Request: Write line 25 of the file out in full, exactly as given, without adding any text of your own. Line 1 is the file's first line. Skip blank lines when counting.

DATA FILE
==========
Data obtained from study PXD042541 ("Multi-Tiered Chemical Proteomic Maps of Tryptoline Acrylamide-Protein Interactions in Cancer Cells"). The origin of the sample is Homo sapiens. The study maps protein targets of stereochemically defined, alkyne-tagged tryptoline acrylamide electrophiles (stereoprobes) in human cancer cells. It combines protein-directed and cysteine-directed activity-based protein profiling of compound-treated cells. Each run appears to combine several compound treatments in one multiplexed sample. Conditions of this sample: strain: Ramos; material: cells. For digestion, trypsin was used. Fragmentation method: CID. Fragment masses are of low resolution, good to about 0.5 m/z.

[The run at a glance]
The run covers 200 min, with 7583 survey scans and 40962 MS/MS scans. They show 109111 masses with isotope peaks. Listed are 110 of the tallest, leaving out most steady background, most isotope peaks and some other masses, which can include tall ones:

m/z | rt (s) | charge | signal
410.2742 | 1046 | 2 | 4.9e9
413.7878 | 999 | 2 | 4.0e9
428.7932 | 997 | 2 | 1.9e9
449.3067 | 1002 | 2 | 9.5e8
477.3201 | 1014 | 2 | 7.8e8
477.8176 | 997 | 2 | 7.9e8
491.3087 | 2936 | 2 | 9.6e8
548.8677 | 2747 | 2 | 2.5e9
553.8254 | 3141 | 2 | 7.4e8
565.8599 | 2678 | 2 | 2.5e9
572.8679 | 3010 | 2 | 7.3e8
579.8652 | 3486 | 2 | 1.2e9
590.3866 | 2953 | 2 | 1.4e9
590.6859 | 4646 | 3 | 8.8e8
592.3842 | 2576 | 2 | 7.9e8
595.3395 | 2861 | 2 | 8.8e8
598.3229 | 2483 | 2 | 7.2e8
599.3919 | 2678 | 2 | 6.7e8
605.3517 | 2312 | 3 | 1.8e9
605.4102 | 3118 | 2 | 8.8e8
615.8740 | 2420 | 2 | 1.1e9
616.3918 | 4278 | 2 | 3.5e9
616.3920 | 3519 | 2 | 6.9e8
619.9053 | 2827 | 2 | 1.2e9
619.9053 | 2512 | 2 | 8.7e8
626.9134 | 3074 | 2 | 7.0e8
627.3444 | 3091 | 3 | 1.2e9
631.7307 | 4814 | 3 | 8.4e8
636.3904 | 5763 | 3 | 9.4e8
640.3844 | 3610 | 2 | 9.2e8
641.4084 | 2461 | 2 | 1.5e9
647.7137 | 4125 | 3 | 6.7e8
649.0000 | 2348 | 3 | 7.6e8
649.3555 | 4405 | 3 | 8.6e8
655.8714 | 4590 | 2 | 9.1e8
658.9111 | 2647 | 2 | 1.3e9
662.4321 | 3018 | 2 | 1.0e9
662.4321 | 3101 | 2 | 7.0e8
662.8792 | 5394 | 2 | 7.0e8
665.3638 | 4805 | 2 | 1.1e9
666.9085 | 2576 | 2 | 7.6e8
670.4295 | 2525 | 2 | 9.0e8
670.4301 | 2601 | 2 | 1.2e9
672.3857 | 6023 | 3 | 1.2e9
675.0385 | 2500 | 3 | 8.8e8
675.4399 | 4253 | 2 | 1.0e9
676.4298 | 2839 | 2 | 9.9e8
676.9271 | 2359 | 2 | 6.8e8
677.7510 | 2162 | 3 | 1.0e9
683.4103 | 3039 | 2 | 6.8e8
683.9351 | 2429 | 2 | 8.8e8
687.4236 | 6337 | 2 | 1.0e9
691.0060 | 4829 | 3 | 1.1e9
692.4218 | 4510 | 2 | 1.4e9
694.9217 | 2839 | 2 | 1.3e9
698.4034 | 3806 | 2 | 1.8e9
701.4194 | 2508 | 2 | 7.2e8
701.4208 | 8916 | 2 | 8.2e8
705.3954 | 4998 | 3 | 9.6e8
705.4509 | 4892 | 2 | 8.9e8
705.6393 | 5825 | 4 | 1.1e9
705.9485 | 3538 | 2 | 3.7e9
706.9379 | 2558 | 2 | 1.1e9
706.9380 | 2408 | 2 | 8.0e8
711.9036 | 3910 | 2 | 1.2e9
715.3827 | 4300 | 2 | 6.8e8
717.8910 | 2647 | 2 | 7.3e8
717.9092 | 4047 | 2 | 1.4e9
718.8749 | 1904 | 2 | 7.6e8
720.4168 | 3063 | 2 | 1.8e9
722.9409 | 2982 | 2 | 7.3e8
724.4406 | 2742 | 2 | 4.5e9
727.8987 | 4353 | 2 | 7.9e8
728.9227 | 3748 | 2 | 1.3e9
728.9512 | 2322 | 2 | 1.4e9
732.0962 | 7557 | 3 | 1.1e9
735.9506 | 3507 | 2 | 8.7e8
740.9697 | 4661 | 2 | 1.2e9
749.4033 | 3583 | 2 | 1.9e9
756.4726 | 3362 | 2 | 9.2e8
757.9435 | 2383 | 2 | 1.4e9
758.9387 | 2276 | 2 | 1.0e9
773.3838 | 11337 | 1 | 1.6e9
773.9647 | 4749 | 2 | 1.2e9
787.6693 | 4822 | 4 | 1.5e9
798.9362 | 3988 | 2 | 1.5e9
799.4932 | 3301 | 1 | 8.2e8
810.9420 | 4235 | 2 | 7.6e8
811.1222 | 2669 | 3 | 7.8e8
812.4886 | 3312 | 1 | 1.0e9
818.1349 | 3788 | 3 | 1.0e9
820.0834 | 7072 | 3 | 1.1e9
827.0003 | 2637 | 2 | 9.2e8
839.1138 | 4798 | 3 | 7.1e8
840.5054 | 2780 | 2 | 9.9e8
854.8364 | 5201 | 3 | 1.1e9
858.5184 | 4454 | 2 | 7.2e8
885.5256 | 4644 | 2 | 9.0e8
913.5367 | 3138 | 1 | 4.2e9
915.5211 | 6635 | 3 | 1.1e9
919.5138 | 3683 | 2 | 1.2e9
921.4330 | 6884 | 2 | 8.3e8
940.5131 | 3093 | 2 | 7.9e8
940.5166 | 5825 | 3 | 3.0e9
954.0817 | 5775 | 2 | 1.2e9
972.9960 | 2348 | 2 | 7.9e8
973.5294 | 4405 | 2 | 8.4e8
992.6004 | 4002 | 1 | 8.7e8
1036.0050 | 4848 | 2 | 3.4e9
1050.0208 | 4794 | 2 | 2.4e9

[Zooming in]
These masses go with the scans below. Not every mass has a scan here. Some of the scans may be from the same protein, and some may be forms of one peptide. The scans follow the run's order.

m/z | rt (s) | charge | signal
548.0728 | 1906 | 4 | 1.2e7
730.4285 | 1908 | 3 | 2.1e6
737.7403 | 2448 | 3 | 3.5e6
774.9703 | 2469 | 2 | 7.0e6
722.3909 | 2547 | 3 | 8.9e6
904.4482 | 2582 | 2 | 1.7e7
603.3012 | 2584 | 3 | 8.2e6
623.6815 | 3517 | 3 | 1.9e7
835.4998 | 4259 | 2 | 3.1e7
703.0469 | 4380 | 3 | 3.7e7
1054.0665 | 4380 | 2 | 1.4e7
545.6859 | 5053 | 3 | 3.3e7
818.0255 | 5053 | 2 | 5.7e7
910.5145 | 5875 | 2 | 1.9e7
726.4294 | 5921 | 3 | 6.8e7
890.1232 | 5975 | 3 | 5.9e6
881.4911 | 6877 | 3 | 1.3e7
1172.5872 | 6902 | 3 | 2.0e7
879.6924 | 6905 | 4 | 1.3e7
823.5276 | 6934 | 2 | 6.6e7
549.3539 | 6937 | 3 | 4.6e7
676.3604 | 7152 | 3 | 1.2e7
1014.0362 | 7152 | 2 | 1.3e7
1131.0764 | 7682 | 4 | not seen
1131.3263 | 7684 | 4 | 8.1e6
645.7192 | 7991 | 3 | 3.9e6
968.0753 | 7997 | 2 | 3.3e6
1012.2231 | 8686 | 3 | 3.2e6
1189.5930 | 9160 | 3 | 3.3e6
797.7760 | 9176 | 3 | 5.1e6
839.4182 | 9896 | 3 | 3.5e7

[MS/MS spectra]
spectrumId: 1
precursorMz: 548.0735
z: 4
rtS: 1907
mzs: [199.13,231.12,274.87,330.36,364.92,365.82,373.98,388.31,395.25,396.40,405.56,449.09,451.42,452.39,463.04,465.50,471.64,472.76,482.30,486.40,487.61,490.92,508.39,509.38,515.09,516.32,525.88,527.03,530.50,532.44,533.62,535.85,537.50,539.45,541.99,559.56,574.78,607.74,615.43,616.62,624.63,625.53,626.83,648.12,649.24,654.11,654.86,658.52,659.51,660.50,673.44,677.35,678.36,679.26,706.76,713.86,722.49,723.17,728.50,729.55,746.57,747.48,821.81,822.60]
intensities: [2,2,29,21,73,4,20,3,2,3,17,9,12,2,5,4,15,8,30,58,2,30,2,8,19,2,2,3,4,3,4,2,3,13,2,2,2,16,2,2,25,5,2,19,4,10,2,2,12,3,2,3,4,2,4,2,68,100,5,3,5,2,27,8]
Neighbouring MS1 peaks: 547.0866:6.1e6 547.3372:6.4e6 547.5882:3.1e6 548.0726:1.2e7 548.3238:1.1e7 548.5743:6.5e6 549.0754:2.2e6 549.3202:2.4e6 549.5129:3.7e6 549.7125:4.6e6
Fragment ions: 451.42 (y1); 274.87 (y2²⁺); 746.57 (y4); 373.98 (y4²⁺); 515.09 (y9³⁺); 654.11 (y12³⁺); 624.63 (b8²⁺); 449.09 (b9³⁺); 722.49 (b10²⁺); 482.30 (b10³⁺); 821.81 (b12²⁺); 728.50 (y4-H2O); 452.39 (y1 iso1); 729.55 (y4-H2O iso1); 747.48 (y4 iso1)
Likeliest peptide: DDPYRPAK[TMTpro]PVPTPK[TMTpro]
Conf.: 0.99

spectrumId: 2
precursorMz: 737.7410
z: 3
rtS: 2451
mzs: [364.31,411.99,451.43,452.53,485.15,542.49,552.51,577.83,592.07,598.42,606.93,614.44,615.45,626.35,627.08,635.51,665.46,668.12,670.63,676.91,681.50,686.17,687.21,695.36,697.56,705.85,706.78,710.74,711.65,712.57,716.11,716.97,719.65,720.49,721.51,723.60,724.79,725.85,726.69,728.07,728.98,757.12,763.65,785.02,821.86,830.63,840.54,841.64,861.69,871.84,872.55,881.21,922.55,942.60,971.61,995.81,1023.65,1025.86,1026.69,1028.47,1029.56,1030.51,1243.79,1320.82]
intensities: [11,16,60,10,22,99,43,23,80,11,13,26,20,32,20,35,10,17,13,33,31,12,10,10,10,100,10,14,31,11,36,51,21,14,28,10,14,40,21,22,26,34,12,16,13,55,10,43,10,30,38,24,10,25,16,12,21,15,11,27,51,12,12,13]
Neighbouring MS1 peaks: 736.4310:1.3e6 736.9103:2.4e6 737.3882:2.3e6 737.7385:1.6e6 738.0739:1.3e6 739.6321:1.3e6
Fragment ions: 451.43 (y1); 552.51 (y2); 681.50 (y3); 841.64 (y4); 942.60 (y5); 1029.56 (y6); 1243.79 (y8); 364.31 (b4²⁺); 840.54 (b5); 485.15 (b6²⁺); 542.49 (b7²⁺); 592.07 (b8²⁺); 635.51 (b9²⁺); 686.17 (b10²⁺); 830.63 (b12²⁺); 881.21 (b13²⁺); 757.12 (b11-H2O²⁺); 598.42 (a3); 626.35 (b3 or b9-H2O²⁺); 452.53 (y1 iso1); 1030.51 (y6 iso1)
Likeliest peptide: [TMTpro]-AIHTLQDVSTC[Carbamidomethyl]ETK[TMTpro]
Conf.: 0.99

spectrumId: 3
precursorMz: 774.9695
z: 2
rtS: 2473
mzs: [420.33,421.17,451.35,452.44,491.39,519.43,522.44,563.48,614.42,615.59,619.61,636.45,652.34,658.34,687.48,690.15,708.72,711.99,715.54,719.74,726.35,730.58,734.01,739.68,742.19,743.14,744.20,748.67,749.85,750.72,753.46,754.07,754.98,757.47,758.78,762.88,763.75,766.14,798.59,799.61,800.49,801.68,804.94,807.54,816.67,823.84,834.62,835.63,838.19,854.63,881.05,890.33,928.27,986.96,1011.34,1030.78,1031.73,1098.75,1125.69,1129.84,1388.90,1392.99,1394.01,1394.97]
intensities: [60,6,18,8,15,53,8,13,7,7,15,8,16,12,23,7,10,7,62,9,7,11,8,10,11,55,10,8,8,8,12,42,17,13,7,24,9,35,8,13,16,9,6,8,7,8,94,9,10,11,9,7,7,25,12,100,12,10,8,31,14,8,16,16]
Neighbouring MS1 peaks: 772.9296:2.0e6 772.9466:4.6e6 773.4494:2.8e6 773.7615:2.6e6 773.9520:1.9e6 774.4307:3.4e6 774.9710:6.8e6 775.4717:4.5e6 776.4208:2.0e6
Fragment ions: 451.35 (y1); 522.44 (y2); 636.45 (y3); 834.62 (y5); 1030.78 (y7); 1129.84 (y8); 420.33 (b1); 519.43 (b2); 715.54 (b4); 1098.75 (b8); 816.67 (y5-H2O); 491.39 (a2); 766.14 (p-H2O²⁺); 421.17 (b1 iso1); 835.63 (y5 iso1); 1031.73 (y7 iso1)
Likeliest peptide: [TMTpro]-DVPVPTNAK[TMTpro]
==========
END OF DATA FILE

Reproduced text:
615.8740 | 2420 | 2 | 1.1e9